BSA, submission of evidence, p2.
JWG Analysis Report, Dirty windows: Regulating a Clearer View (2012).
See: Lord Flight, submission of evidence, pp3-4; David Campbell Bannerman MEP, submission of evidence,
curtail UK influence, noting that Norwegian representatives have had to lobby UK MEPs in an attempt to ensure EU rules took account of their interests.28
3.23 In summary, the financial sector makes a significant contribution to the UK economy in terms of services and products for businesses and consumers as well as growth, employment, revenues and trade. However, the recent crisis has highlighted that the financial sector also presents considerable and costly risks to the wider economy and public finances. Access to the EU Single Market is key for many financial services firms, and a number of stakeholders emphasised the importance of this in their decisions to locate in the UK.29 Importance of the Free Movement of Capital to the UK
3.24 It is important to recognise the critical role of the Free Movement of Capital in supporting the effective functioning of the single market in financial services and developing the UK, and London in particular, into a global financial centre.30 The processing of payments and capital movements is essential for large financial centres, as deeper economic integration requires cross-border payments to be made easily and cheaply.
3.25 A review of the literature on the Free Movement of Capital commissioned by HMT and published alongside this report, also discusses evidence that capital liberalisation promotes the efficiency and development of the financial sector. For example, financial market liquidity may increase, and transaction costs decrease, where the international movement of capital provides for a greater number of market participants. The Free Movement of Capital also allows the banking sector to diversify country-specific risks, as banks can borrow and lend funds from and to a wider range of sources than would be possible in a less open economy.31
3.26 The UK financial sector’s interconnectedness with EU and global financial institutions does present some risks, particularly when exposure is heavily skewed towards certain regions. It is well-documented that, in the run-up to the financial crisis, European banks were heavily exposed to mispriced securitised debt based upon loans to households and companies in the US.32 So while open capital markets bring clear benefits to the UK’s financial sector, an interconnected system also poses risks. Since the financial crisis, rule-making at both an EU and international level has focussed on addressing these risks.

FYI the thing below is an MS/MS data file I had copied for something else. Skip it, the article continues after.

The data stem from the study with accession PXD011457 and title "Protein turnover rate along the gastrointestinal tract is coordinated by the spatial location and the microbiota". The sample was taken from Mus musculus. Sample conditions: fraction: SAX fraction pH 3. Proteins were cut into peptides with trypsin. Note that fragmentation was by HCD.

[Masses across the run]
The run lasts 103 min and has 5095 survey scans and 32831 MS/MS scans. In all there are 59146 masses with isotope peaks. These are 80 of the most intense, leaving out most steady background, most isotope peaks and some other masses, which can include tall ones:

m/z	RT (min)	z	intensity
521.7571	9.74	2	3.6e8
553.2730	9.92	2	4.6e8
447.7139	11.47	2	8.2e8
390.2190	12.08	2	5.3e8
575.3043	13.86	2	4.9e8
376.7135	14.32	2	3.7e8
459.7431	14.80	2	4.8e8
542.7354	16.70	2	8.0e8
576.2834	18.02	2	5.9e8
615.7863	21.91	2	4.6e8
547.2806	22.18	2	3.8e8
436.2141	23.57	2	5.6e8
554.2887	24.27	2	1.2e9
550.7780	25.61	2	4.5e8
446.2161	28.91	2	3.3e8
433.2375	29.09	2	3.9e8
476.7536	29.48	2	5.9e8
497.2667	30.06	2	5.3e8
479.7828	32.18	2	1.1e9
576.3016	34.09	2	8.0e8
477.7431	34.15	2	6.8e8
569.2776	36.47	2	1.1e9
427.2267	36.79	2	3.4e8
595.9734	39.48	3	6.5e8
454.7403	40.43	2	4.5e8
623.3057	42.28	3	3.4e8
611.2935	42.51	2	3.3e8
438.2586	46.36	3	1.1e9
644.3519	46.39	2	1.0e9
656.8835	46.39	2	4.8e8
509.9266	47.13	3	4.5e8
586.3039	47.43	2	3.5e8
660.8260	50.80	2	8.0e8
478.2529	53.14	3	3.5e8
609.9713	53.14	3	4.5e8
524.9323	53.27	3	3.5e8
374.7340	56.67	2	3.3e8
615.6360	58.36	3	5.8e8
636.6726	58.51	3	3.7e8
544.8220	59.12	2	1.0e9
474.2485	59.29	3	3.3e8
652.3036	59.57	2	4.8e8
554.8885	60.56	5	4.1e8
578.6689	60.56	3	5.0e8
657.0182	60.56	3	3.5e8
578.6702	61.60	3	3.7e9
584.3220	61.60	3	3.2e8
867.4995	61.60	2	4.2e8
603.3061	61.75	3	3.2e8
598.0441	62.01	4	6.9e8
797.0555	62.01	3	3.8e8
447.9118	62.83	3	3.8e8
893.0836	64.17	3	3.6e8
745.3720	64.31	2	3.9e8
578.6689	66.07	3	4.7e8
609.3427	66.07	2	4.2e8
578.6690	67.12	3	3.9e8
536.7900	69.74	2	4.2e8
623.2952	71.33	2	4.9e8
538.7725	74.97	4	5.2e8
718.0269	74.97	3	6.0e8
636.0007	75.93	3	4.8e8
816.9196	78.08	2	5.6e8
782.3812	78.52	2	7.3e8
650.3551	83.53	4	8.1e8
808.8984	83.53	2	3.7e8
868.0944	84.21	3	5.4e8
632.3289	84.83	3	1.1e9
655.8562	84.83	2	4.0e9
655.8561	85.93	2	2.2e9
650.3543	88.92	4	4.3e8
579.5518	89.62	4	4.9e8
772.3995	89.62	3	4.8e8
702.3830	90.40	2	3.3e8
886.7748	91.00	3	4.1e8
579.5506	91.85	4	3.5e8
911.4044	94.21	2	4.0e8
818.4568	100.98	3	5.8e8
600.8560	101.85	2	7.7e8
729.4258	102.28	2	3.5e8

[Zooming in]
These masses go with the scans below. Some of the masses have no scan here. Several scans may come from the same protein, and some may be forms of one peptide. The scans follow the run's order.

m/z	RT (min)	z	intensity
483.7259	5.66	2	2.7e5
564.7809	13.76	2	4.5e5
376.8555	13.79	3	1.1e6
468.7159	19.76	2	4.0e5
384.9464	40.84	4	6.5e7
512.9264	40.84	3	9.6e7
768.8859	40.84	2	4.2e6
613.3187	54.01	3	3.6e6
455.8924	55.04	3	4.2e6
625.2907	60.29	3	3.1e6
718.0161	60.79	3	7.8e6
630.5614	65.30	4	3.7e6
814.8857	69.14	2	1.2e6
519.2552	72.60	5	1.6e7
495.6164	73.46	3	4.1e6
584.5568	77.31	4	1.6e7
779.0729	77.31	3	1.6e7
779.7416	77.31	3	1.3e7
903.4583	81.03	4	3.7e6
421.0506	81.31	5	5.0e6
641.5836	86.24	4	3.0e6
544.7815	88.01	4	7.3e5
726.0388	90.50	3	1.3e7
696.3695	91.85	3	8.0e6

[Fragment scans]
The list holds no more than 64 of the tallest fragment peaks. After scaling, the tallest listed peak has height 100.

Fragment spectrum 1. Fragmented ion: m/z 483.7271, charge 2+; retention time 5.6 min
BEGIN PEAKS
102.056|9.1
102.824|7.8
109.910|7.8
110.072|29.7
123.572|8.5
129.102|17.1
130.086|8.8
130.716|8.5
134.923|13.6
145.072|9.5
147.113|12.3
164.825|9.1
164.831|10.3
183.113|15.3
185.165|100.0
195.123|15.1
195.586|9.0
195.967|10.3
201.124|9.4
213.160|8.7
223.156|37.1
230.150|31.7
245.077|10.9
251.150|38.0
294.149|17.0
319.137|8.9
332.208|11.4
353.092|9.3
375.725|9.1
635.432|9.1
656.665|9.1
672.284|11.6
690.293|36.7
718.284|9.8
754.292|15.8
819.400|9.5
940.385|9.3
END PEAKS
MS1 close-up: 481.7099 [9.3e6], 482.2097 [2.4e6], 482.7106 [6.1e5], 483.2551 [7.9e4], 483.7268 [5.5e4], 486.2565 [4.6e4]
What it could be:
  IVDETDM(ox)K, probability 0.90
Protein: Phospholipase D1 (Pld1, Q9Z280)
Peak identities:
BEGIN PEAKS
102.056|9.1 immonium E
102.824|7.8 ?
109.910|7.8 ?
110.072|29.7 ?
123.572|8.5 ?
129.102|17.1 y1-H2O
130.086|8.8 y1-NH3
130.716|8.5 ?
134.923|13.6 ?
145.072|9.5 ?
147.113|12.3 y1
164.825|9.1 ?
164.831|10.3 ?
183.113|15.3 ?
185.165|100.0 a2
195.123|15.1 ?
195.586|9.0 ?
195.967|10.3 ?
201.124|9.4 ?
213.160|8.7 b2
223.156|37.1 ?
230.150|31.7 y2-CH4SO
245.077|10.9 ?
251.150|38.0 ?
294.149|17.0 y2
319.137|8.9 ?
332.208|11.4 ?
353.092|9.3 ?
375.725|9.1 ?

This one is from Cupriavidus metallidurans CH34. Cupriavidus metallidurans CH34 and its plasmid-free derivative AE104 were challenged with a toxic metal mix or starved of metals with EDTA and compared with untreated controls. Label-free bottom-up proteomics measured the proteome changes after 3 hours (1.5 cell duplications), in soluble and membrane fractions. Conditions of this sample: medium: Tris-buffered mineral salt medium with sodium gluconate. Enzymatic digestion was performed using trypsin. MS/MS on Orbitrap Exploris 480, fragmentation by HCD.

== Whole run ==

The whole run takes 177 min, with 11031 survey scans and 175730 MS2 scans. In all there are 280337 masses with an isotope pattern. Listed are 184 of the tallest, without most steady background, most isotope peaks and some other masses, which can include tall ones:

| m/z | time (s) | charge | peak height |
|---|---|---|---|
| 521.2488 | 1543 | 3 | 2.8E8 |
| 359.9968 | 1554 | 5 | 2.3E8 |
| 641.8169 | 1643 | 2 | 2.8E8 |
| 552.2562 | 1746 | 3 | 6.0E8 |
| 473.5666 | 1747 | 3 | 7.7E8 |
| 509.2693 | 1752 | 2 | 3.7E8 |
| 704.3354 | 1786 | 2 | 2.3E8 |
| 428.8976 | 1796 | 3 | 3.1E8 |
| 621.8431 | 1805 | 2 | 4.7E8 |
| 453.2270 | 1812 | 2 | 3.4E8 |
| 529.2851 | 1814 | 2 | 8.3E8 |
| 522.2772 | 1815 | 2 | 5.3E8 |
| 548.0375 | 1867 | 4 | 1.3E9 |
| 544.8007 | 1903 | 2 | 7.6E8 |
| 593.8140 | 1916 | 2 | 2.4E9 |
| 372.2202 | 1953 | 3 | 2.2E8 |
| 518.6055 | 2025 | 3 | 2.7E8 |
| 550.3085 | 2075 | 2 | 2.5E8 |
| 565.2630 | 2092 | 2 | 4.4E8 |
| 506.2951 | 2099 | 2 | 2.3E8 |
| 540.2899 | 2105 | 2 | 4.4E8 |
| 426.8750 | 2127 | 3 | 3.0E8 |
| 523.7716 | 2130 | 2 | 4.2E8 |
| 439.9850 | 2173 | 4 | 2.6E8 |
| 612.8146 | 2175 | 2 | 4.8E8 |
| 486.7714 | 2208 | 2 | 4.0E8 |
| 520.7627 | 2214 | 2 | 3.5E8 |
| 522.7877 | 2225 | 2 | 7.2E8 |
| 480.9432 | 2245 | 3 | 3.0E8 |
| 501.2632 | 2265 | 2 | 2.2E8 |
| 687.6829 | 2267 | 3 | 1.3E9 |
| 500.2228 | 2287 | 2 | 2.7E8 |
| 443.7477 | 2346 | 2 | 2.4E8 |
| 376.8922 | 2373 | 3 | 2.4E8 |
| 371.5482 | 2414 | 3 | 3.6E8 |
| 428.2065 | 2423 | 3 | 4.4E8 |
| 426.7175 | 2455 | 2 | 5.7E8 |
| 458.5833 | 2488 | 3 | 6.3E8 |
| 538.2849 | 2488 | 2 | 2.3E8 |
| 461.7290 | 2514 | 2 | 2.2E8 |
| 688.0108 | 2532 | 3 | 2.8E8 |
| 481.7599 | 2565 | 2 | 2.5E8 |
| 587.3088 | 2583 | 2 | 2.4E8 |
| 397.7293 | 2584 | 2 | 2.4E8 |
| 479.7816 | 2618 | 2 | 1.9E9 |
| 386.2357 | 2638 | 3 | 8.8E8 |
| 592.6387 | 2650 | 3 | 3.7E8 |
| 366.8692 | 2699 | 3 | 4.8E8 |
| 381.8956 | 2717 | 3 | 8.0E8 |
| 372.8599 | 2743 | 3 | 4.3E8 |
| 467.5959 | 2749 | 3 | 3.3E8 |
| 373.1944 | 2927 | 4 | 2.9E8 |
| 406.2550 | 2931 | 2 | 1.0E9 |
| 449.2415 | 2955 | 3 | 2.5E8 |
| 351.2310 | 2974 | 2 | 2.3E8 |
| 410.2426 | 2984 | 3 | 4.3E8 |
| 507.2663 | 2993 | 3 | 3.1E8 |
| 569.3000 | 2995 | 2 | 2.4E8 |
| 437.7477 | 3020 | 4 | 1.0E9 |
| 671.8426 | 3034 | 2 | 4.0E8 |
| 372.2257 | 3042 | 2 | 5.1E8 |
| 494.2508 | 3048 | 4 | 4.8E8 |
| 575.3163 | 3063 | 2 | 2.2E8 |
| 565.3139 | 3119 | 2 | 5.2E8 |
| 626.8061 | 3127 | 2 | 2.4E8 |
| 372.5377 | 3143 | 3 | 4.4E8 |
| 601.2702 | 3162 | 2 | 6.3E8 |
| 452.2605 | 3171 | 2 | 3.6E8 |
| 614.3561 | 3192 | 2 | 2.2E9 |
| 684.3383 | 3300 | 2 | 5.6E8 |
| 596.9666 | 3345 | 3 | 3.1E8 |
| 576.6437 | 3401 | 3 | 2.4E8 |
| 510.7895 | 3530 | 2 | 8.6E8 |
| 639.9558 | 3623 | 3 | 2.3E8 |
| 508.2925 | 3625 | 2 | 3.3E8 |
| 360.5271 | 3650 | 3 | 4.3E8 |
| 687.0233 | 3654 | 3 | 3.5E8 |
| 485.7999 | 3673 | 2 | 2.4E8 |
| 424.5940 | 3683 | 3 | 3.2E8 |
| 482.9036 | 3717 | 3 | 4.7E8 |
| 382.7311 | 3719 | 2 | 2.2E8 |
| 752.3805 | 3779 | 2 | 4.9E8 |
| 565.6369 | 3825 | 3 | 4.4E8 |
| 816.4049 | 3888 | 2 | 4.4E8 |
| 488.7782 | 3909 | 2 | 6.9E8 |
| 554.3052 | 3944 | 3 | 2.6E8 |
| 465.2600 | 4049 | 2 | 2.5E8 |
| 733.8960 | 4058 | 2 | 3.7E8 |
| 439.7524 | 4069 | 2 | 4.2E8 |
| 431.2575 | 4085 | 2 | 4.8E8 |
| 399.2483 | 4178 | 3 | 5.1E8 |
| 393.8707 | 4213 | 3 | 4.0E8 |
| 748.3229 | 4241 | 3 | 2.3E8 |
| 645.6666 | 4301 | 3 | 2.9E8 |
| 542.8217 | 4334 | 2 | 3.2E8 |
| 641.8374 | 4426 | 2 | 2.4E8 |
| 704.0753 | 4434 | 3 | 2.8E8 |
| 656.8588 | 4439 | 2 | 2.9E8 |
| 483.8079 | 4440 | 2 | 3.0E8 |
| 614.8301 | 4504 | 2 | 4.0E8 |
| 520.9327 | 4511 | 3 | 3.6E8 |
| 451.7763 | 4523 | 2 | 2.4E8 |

3.27 The literature review also highlights financial instability as a key risk associated with global capital flows. However, it considers this against the numerous, substantial economic benefits arising from open capital markets.
Sharon Bowles MEP, submission of evidence, p20.
A number of studies have sought to quantify the direct impact of the single market in financial services. For instance: Cecchini et al, The European Challenge, 1992: The Benefits of a Single Market (1988); Heinemann, F and Jopp, M, The Benefits of a Working European Retail Market for Financial Services (2002); London Economics, Quantification of the Macro‑Economic Impact of Integration of EU Financial Markets (2002); and ECB, Financial Integration in Europe (2012). See also a range of studies on the Single Market and financial integration on the European Commission website: ec.europa.eu/dgs/internal_market/studies/index_en.htm and ec.europa.eu/internal_market/economic_analysis/reports/index_en.htm, accessed on 30 May 2014. However, this is a challenging area of research, in part due to links between the financial services sector and the health of the wider economy, with feedback loops that are difficult to capture and a lack of certainty over statistical data.
IRSG, submission of evidence, p18.
See, for example, John Springford, CER, submission of evidence, p4, and external MPC member Ben
Broadbent’s speech at the Institute for Economic Affairs (February 2014): Available at:
www.bankofengland.co.uk/publications/Pages/news/2014/039.aspx, accessed on 30 June 2014.
John Springford, CER, submission of evidence, p4.
42 Review of the Balance of Competences between the United Kingdom and the European Union:
The Single Market: Financial Services and the Free Movement of Capital